Percy Harvin took his place in the slot position, 2 yards behind the line of scrimmage and just off the right tackle. The Minnesota Vikings faced third-and-5 from the Tennessee 10, looking to put the game away late in the third quarter.
The Titans knew exactly what play they needed to be ready for, but Harvin still made it work for his second touchdown of the afternoon to further demoralize a struggling defense.
"They did a good job of trying to take it away, but he's Percy Harvin," Vikings quarterback Christian Ponder said.
The "bubble" screen pass to the elusive, powerful Harvin is a favorite way for the Vikings to use their most versatile player. It also creates other opportunities for the offense, forcing opponents to brace for the "bubble" at the risk of ignoring another player. It's another example, too, of how an effective passing game in today's NFL doesn't necessarily mean a steady stream of long downfield throws to tall, traditional-size wide receivers.
According to research by STATS, Harvin leads the NFL with 329 yards after the catch, more than 80 percent of his receiving total of 407. The next closest player is Denver's Demaryius Thomas with 270. New England's Wes Welker is third with 264. Of Harvin's 38 receptions this season, 22 have been at or behind the line of scrimmage.
New England has been especially good at this, with one of the true stars of the slot in nine-year veteran Welker.
"You get the ball to your guys in space, and you see if they can make guys miss," Patriots quarterback Tom Brady said, adding: "You can throw really a low-risk pass for sometimes a significant reward. Those are always good plays in the offense where you're not trying to squeeze it in to four defenders for a 7-yard gain. You throw it to a guy who's open. He makes a guy miss and gains 14."
That's what happened last Sunday, when Ponder pivoted right and threw perfectly parallel to the line so Harvin could catch it with a running start and avoid the risk of a fumble if he was too deep. Harvin ran four yards backward in a half-circle — hence the "bubble" descriptor — before planting and accelerating forward to grab the ball in the air.
He made four Titans miss badly, the first one with a slick stop-start cut at the 12 and the second one with a similar hesitation move at the 10 before banging off a third defender at the 7. The last one who had a chance, cornerback Jason McCourty, whiffed at the 3.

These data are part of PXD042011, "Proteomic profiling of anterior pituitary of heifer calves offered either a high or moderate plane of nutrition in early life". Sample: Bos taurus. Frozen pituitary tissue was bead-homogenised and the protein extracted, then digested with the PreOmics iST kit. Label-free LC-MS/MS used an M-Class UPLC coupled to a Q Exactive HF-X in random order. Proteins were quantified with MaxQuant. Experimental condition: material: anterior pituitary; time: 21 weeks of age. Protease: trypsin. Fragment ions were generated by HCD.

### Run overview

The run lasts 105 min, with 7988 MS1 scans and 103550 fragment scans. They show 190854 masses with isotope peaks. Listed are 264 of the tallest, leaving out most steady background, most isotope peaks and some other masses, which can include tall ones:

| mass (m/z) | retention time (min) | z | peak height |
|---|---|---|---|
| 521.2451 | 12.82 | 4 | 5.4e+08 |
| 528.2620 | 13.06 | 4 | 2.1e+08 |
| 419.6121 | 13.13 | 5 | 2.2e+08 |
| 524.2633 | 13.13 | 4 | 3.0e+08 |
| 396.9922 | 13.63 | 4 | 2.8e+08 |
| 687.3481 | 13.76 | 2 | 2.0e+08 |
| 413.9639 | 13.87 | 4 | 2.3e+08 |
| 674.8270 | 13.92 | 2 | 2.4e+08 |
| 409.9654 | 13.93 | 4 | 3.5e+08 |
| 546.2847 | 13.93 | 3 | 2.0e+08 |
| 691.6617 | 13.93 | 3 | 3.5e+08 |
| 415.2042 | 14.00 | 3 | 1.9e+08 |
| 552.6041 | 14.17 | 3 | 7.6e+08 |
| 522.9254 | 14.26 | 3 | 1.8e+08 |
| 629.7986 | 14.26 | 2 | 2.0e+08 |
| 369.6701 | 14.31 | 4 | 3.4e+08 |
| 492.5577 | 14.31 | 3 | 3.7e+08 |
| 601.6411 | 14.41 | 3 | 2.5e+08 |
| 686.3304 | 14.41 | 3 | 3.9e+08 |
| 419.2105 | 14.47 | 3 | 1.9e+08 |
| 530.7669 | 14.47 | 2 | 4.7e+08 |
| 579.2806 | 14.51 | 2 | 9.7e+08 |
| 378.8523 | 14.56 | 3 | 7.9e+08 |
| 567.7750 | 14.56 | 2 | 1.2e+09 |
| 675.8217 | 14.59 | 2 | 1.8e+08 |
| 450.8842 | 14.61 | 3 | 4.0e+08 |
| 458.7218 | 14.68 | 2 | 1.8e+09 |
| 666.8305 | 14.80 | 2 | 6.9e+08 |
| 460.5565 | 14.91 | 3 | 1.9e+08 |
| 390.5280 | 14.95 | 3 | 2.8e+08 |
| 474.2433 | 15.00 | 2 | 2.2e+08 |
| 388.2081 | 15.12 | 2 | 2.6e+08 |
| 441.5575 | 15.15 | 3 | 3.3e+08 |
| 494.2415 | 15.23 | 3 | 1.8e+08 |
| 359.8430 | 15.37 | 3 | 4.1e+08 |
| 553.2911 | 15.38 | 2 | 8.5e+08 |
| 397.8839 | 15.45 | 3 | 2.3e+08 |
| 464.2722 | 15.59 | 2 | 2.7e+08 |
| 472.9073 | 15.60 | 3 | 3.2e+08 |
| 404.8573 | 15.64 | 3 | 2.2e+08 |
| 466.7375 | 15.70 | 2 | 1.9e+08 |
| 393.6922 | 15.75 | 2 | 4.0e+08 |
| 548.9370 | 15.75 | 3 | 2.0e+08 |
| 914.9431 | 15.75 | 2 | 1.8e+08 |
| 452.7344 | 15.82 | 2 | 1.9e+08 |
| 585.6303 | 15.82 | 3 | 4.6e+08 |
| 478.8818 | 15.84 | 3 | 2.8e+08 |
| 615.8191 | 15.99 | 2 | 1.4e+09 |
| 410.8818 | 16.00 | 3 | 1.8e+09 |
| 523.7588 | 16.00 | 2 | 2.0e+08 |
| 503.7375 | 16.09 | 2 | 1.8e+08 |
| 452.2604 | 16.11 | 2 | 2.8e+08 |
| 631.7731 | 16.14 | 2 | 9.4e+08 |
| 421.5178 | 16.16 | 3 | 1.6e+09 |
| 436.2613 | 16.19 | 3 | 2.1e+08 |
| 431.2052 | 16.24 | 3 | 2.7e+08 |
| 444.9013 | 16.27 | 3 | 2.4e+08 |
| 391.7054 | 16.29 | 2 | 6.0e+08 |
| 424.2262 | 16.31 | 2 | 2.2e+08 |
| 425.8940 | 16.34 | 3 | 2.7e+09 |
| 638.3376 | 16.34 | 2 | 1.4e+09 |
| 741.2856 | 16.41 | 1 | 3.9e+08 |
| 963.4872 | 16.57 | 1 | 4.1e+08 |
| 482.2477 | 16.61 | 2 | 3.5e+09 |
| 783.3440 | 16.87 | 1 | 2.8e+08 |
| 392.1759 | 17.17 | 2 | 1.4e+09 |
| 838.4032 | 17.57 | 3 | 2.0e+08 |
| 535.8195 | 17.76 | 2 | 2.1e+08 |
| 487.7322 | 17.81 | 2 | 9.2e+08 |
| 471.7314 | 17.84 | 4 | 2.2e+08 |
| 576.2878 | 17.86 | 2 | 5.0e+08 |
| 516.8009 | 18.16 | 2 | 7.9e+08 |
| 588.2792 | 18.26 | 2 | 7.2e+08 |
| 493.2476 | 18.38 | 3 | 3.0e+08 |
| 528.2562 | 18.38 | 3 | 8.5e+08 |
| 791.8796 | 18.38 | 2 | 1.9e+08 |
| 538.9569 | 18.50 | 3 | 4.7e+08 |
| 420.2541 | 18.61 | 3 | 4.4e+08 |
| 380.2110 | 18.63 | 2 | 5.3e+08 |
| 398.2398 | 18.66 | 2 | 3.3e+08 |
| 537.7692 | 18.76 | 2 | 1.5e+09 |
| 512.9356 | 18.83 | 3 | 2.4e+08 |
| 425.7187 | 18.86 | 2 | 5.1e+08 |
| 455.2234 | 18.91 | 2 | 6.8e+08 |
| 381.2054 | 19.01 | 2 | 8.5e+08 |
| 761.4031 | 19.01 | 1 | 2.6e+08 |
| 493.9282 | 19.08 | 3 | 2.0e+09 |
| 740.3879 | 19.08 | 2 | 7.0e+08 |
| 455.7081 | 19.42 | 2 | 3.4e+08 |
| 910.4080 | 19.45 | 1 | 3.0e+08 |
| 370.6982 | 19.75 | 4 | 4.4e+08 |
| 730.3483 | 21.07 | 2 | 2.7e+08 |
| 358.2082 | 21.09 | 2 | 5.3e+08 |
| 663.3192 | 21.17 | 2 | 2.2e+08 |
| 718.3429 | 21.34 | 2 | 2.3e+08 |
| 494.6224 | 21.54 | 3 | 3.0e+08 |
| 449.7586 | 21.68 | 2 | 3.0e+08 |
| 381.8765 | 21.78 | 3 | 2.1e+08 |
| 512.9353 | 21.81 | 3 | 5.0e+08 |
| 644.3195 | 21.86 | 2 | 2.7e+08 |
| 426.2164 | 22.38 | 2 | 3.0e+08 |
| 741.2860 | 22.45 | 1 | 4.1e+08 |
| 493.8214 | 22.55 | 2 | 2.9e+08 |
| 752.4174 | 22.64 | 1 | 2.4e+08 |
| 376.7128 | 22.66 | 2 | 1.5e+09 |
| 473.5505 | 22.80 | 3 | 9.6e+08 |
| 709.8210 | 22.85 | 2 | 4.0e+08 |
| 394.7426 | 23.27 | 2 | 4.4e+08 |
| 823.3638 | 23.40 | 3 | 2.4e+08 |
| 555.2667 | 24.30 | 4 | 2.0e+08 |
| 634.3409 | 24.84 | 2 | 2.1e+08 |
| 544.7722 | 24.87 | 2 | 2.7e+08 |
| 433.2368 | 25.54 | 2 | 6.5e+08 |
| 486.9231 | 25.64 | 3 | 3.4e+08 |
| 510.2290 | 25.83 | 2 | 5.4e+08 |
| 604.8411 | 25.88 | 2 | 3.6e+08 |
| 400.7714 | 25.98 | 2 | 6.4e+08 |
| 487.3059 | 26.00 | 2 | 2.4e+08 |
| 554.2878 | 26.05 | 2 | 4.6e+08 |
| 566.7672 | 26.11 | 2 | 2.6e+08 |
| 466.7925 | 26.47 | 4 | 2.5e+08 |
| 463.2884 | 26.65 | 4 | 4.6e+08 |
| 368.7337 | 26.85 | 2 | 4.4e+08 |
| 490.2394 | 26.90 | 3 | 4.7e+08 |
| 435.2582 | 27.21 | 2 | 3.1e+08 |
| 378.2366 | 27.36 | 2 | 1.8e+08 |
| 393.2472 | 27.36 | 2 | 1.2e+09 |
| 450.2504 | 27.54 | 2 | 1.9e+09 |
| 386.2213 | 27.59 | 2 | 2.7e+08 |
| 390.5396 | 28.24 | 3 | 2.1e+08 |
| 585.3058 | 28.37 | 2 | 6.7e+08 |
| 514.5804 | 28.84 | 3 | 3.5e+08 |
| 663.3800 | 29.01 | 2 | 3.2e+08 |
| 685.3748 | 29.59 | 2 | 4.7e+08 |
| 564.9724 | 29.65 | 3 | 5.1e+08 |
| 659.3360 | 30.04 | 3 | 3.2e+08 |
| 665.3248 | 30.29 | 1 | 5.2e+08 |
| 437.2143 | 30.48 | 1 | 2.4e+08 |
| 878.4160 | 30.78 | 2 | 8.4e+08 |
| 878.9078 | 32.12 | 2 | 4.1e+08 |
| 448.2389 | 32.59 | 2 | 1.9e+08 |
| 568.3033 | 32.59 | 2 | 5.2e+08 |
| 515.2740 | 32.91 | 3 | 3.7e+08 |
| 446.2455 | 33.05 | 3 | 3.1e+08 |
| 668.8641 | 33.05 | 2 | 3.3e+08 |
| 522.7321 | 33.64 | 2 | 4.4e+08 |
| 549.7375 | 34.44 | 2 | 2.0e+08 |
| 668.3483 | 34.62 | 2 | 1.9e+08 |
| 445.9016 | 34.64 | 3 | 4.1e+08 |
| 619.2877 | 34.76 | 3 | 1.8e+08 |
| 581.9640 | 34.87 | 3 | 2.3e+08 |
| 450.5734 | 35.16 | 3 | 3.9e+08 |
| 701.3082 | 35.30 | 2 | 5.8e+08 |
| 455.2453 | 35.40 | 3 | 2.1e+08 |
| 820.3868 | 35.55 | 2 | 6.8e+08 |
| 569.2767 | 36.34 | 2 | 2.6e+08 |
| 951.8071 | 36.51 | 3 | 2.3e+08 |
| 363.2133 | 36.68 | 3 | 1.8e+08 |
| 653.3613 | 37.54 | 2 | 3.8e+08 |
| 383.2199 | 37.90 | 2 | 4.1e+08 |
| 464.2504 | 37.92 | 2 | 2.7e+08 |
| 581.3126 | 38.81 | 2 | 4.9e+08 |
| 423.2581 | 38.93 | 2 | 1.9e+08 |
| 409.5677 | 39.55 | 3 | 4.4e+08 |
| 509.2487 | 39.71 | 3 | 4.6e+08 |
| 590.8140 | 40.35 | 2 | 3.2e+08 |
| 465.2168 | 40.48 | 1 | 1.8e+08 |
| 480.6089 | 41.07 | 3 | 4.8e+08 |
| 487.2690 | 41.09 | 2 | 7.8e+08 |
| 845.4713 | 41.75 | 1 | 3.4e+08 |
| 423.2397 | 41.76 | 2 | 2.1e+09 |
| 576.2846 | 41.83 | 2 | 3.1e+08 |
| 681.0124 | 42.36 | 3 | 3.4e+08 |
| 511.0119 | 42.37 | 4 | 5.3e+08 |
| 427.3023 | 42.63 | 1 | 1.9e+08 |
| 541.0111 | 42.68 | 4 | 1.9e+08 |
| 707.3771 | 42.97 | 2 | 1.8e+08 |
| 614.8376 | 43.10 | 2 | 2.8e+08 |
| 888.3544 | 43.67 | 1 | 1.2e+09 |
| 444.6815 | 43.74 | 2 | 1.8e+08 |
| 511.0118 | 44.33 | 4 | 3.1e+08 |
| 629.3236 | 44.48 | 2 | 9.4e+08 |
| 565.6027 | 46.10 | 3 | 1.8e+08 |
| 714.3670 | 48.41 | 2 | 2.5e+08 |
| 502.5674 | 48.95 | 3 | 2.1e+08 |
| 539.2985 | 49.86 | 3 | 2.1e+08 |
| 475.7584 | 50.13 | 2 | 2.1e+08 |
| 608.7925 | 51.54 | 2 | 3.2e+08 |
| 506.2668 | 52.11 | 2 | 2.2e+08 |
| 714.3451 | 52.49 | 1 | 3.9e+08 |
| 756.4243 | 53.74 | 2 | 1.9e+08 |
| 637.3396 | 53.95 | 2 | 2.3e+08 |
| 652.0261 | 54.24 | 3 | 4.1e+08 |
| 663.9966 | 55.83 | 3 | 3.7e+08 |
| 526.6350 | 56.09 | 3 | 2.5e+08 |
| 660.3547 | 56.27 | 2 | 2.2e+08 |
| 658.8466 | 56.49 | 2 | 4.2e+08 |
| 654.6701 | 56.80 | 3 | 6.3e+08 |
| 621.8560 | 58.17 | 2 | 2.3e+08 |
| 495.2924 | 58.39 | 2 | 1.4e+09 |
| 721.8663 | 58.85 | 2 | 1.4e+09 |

"He runs the ball just as hard as Adrian Peterson. He's not worried about getting tackled. He's running through arm tackles. That makes him very dangerous for the fact that usually you don't see a guy out there at receiver that has that type of power and strength to stay up," McCourty said.
The Vikings sure aren't ambushing anyone when they call the play.
"You hear all the defenders calling out ‘bubble, bubble, bubble!'" Harvin said. "It gets a little nervous, but actually I have full confidence in my blockers."
The widest receiver, in Sunday's case Michael Jenkins, has to clear the man covering him out of the way. Tight end Kyle Rudolph, who lined up outside of Harvin and has the most important job on this play, has to stay square in front of the defender he's trying to block to give Harvin the option of darting to either side. Also, the tackle on the side of the throw has to keep the defensive end from reaching too high so he can bat down the ball. Detroit did that with Cliff Avril the week before. The Lions were all over Harvin, actually, holding him to three catches for 22 yards. One of them went for a 2-yard loss.
"Rudolph, he comes to me repeatedly before the game or during practice, letting me know that I shouldn't have anything to worry about," Harvin said. "Just run my bubble as fast as I can, and he's going to handle it."
Offensive coordinator Bill Musgrave said he only called the "bubble" screen pass once against Tennessee, though the Vikings practice it often. They can run the ball out of the same formation or, if the defense overcommits to take the sideways throw away, use an underneath shovel pass to Harvin instead. The Titans were in a zone coverage for that play on Sunday, a scenario in which Ponder is not supposed to send the ball Harvin's way.
"Rudolph was so confident that he could dominate that block that he wanted Christian to throw it no matter what," Harvin said.
These days, at 4-1, the Vikings are confident in a lot of plays. Especially the ones involving Harvin.
"He makes big plays even when you have the numbers from a defensive standpoint to make the play," coach Leslie Frazier said, adding: "They had the numbers and an individual as talented as he is makes a play out of nothing."
Harvin has been bursting defensive bubbles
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